Lyle Taylor has had his say on AFC Wimbledon parting company with Mark Robinson – and questioned the club’s recruitment process since Simon Bassey left.
The Dons announced earlier today that Robinson had left his position as head coach after 21 matches without a win.
The move comes a matter of days after a statement was made backing their former academy boss and also adding that they had failed to fully adequately support him in terms of building a squad.
Bassey left Wimbledon in the summer of 2019 after 17 years working with the club.
“The recruitment was done by Simon Bassey and I’m not too sure Simon Bassey ever got enough credit for what he managed to produce alongside Neal Ardley and Neil Cox,” former Dons striker Taylor told BBC London’s The London Sport Show. “If you lose someone who has been as influential and as important in bringing players in as Simon Bassey was then you don’t really have much in the way of a starting system to go and find players like myself, like Tom Elliott and like Jake Reeves; who were arguable capable of playing at a higher level but hadn’t got those chances for one reason or another.
“If I’m being completely honest, Bass played a major role in every single player that signed. Bass told me about the journey he’d made to watch me play and I suppose the questions he’d asked people that had liked me and who hadn’t liked me. There was a lot that went into simply scouting me as a player. Bass did that with tens of players through the leagues as Wimbledon rose. That’s just the players signed….how about the players that weren’t signed?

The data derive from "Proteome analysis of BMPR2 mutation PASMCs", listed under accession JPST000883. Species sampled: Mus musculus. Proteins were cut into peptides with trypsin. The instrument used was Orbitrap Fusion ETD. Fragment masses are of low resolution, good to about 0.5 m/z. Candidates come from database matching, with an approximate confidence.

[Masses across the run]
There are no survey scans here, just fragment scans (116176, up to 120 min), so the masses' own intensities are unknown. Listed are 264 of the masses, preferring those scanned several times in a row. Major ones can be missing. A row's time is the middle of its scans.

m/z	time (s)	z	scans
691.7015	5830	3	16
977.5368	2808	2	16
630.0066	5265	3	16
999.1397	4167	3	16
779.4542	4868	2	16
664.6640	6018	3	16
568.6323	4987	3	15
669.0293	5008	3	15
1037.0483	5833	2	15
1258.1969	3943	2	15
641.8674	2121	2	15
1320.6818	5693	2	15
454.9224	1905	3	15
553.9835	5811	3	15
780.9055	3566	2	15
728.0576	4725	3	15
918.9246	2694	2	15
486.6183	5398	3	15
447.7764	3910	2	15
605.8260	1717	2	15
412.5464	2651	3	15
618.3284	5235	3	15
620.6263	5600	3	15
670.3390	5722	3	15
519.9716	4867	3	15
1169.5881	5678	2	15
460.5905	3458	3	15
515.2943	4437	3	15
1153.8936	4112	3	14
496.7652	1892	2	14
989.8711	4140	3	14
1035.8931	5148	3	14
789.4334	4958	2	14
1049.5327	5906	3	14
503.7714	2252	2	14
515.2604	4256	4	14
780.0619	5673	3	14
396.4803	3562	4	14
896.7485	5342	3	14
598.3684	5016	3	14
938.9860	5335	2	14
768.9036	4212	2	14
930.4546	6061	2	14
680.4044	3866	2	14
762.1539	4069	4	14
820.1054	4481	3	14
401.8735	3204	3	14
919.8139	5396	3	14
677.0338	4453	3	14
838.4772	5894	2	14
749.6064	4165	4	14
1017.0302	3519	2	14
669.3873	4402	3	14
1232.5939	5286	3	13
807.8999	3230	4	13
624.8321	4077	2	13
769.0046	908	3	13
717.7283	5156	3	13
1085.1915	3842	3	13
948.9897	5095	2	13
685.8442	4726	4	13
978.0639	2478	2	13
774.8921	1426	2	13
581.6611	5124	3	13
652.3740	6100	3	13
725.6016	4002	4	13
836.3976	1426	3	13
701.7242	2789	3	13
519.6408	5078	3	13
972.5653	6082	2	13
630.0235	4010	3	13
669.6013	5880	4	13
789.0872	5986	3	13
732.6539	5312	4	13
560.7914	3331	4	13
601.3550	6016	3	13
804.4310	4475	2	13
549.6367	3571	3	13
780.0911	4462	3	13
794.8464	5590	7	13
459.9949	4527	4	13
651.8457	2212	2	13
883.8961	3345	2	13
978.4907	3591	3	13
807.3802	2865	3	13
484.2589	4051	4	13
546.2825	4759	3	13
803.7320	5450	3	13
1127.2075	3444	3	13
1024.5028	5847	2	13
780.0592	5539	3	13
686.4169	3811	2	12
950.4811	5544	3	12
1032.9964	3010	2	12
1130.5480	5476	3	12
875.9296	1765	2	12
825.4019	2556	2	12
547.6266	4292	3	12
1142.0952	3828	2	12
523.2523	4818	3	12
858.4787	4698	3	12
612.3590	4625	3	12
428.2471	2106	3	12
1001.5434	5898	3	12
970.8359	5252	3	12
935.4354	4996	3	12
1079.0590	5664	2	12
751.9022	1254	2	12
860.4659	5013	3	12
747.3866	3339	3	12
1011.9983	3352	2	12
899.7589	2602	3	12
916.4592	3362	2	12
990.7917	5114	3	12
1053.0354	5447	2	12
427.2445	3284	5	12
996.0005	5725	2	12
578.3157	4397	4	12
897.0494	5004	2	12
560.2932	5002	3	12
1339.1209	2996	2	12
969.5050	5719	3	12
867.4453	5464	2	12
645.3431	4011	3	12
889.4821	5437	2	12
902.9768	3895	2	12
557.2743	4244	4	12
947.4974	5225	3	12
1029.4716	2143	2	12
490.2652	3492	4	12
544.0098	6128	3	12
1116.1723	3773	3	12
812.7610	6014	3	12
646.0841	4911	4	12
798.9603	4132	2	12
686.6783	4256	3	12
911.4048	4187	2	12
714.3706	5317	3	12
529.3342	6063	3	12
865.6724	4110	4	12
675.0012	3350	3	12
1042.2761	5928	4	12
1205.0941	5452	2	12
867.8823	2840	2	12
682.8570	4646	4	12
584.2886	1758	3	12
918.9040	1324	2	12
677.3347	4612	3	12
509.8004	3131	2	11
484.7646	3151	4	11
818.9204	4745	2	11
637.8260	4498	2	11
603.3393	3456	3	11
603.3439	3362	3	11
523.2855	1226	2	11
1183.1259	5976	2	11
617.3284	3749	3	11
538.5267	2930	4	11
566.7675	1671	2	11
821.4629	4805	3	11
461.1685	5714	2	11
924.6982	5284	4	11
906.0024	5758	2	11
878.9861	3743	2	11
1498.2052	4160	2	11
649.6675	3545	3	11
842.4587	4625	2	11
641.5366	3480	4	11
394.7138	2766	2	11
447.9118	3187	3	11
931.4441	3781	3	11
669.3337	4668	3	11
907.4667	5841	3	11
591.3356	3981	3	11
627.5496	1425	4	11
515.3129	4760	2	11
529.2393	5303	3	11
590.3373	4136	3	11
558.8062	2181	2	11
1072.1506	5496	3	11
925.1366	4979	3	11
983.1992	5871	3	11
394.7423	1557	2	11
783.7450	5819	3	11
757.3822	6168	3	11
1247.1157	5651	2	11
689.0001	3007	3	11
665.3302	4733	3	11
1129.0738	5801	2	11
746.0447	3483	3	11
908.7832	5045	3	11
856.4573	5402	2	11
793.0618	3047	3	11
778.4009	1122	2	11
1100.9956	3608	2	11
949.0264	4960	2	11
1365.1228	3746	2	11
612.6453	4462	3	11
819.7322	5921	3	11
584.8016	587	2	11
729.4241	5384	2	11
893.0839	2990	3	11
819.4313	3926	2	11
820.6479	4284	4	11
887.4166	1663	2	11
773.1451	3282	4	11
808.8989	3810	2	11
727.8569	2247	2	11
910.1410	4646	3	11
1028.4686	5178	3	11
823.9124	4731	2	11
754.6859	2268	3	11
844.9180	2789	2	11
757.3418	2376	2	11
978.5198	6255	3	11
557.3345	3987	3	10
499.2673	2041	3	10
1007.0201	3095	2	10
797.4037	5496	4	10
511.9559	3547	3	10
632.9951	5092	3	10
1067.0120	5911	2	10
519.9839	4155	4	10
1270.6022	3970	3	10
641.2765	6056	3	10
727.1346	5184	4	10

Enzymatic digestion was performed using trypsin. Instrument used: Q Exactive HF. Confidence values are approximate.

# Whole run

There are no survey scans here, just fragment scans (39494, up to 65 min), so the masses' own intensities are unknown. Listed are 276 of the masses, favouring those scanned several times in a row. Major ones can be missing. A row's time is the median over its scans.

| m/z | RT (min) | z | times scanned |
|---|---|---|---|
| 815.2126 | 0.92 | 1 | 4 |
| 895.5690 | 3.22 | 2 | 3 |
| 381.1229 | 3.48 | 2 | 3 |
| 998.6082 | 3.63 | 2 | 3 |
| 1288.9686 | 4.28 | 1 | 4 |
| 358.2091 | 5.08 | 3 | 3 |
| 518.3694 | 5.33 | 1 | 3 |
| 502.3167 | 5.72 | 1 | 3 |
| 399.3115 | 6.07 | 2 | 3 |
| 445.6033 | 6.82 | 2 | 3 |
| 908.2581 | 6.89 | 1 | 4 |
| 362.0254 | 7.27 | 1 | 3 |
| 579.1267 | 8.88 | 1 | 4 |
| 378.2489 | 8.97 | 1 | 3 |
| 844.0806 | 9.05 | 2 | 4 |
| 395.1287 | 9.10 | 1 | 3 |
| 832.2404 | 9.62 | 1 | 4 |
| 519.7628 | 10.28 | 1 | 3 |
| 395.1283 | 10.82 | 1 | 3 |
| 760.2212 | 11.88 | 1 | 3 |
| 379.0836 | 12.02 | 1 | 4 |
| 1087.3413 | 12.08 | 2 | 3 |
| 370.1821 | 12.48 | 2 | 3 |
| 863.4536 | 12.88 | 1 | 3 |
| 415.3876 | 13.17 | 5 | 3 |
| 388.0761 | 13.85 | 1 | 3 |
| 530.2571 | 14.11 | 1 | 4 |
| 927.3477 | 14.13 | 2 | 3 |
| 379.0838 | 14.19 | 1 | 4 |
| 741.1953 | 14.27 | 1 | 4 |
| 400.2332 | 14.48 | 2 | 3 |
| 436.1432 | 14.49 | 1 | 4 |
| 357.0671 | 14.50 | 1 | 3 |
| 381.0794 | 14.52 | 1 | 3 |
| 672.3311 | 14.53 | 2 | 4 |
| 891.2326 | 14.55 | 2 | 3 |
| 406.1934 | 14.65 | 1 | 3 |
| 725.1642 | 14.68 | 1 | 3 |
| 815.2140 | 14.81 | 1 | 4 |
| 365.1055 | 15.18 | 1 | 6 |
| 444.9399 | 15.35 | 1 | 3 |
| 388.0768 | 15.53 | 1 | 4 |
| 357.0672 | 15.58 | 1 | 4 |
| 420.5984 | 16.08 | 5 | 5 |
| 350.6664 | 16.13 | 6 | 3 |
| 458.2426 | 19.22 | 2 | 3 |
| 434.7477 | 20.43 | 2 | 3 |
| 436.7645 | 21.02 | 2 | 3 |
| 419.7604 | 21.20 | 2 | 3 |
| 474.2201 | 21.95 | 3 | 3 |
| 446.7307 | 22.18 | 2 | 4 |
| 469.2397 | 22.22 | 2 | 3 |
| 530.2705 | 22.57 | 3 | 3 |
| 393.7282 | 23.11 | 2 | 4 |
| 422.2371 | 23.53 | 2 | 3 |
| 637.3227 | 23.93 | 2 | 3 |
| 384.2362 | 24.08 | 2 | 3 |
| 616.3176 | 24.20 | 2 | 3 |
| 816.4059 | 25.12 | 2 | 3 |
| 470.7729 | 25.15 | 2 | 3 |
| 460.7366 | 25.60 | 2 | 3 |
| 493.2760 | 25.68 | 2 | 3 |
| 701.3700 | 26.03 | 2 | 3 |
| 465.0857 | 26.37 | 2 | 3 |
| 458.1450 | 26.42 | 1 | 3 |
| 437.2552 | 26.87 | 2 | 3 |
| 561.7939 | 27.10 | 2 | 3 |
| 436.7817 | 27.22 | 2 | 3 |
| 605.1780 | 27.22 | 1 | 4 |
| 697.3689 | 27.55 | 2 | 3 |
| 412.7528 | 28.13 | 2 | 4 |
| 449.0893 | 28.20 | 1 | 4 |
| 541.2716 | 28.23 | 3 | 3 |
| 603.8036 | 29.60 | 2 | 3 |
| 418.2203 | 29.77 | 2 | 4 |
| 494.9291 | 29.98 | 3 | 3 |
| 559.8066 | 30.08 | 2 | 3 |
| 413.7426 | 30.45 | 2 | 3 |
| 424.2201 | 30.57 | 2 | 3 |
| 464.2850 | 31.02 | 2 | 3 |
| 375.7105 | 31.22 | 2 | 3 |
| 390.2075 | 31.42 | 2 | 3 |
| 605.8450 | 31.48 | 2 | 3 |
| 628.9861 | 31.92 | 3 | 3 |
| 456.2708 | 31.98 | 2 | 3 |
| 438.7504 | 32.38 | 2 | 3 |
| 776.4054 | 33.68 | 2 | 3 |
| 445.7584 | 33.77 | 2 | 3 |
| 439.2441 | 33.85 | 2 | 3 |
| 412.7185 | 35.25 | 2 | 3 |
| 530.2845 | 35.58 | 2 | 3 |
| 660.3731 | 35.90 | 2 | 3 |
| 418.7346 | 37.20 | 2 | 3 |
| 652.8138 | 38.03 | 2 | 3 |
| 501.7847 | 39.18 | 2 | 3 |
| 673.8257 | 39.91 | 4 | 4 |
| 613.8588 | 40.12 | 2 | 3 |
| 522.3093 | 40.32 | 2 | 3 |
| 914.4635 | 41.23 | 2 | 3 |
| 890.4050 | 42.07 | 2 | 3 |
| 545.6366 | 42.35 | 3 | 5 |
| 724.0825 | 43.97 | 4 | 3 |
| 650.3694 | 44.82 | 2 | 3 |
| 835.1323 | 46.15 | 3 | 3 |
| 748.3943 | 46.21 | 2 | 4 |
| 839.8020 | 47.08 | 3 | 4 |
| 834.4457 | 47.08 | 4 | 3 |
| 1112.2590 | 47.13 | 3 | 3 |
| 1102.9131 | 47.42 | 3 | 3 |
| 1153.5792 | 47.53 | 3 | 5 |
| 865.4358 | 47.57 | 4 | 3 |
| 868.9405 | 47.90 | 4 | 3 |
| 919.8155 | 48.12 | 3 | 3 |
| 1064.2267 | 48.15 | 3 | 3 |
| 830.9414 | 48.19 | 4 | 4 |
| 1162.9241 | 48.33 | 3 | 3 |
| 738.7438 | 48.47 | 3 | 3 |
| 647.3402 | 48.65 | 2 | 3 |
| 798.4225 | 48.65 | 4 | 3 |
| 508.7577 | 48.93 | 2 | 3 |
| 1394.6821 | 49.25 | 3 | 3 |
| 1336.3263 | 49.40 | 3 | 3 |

“If you take that cog out of the machine it’s a massive, massive cog to replace. In my opinion they never replaced Bass’ knowledge of football, his knowledge of coaching ability and his knowledge to be able to read people and interact with people.
“The first step would be to find a Simon Bassey and then it would be for that person to find a group of players who Neal Ardley, Neil Cox and Bayso moulded and turned into a unit. You get success by having a unit.”
Robinson had worked with one of the youngest squads in the country and was intent on bringing through talent.
“He did bring a new environment, a fresh way of thinking and a different way of playing that maybe Wimbledon hadn’t seen before,” said Taylor. “I certainly didn’t see football in the way he saw it when I was there. But it doesn’t seem to have worked long term.
“I always said from my time at the club that I thought it needed outside investment for it to be able to grow, but we all understand the history of Wimbledon and why the fans would to reticent to let that happen.
“It’s a really difficult situation. Where does the club go from here? I can only hope the club survive in the league this year and there can be some sort of major rebuild done in the summer to keep the club where they are and to potentially push them forward.”
The full interview with Taylor can be heard here www.bbc.co.uk/sounds/play/live:bbc_london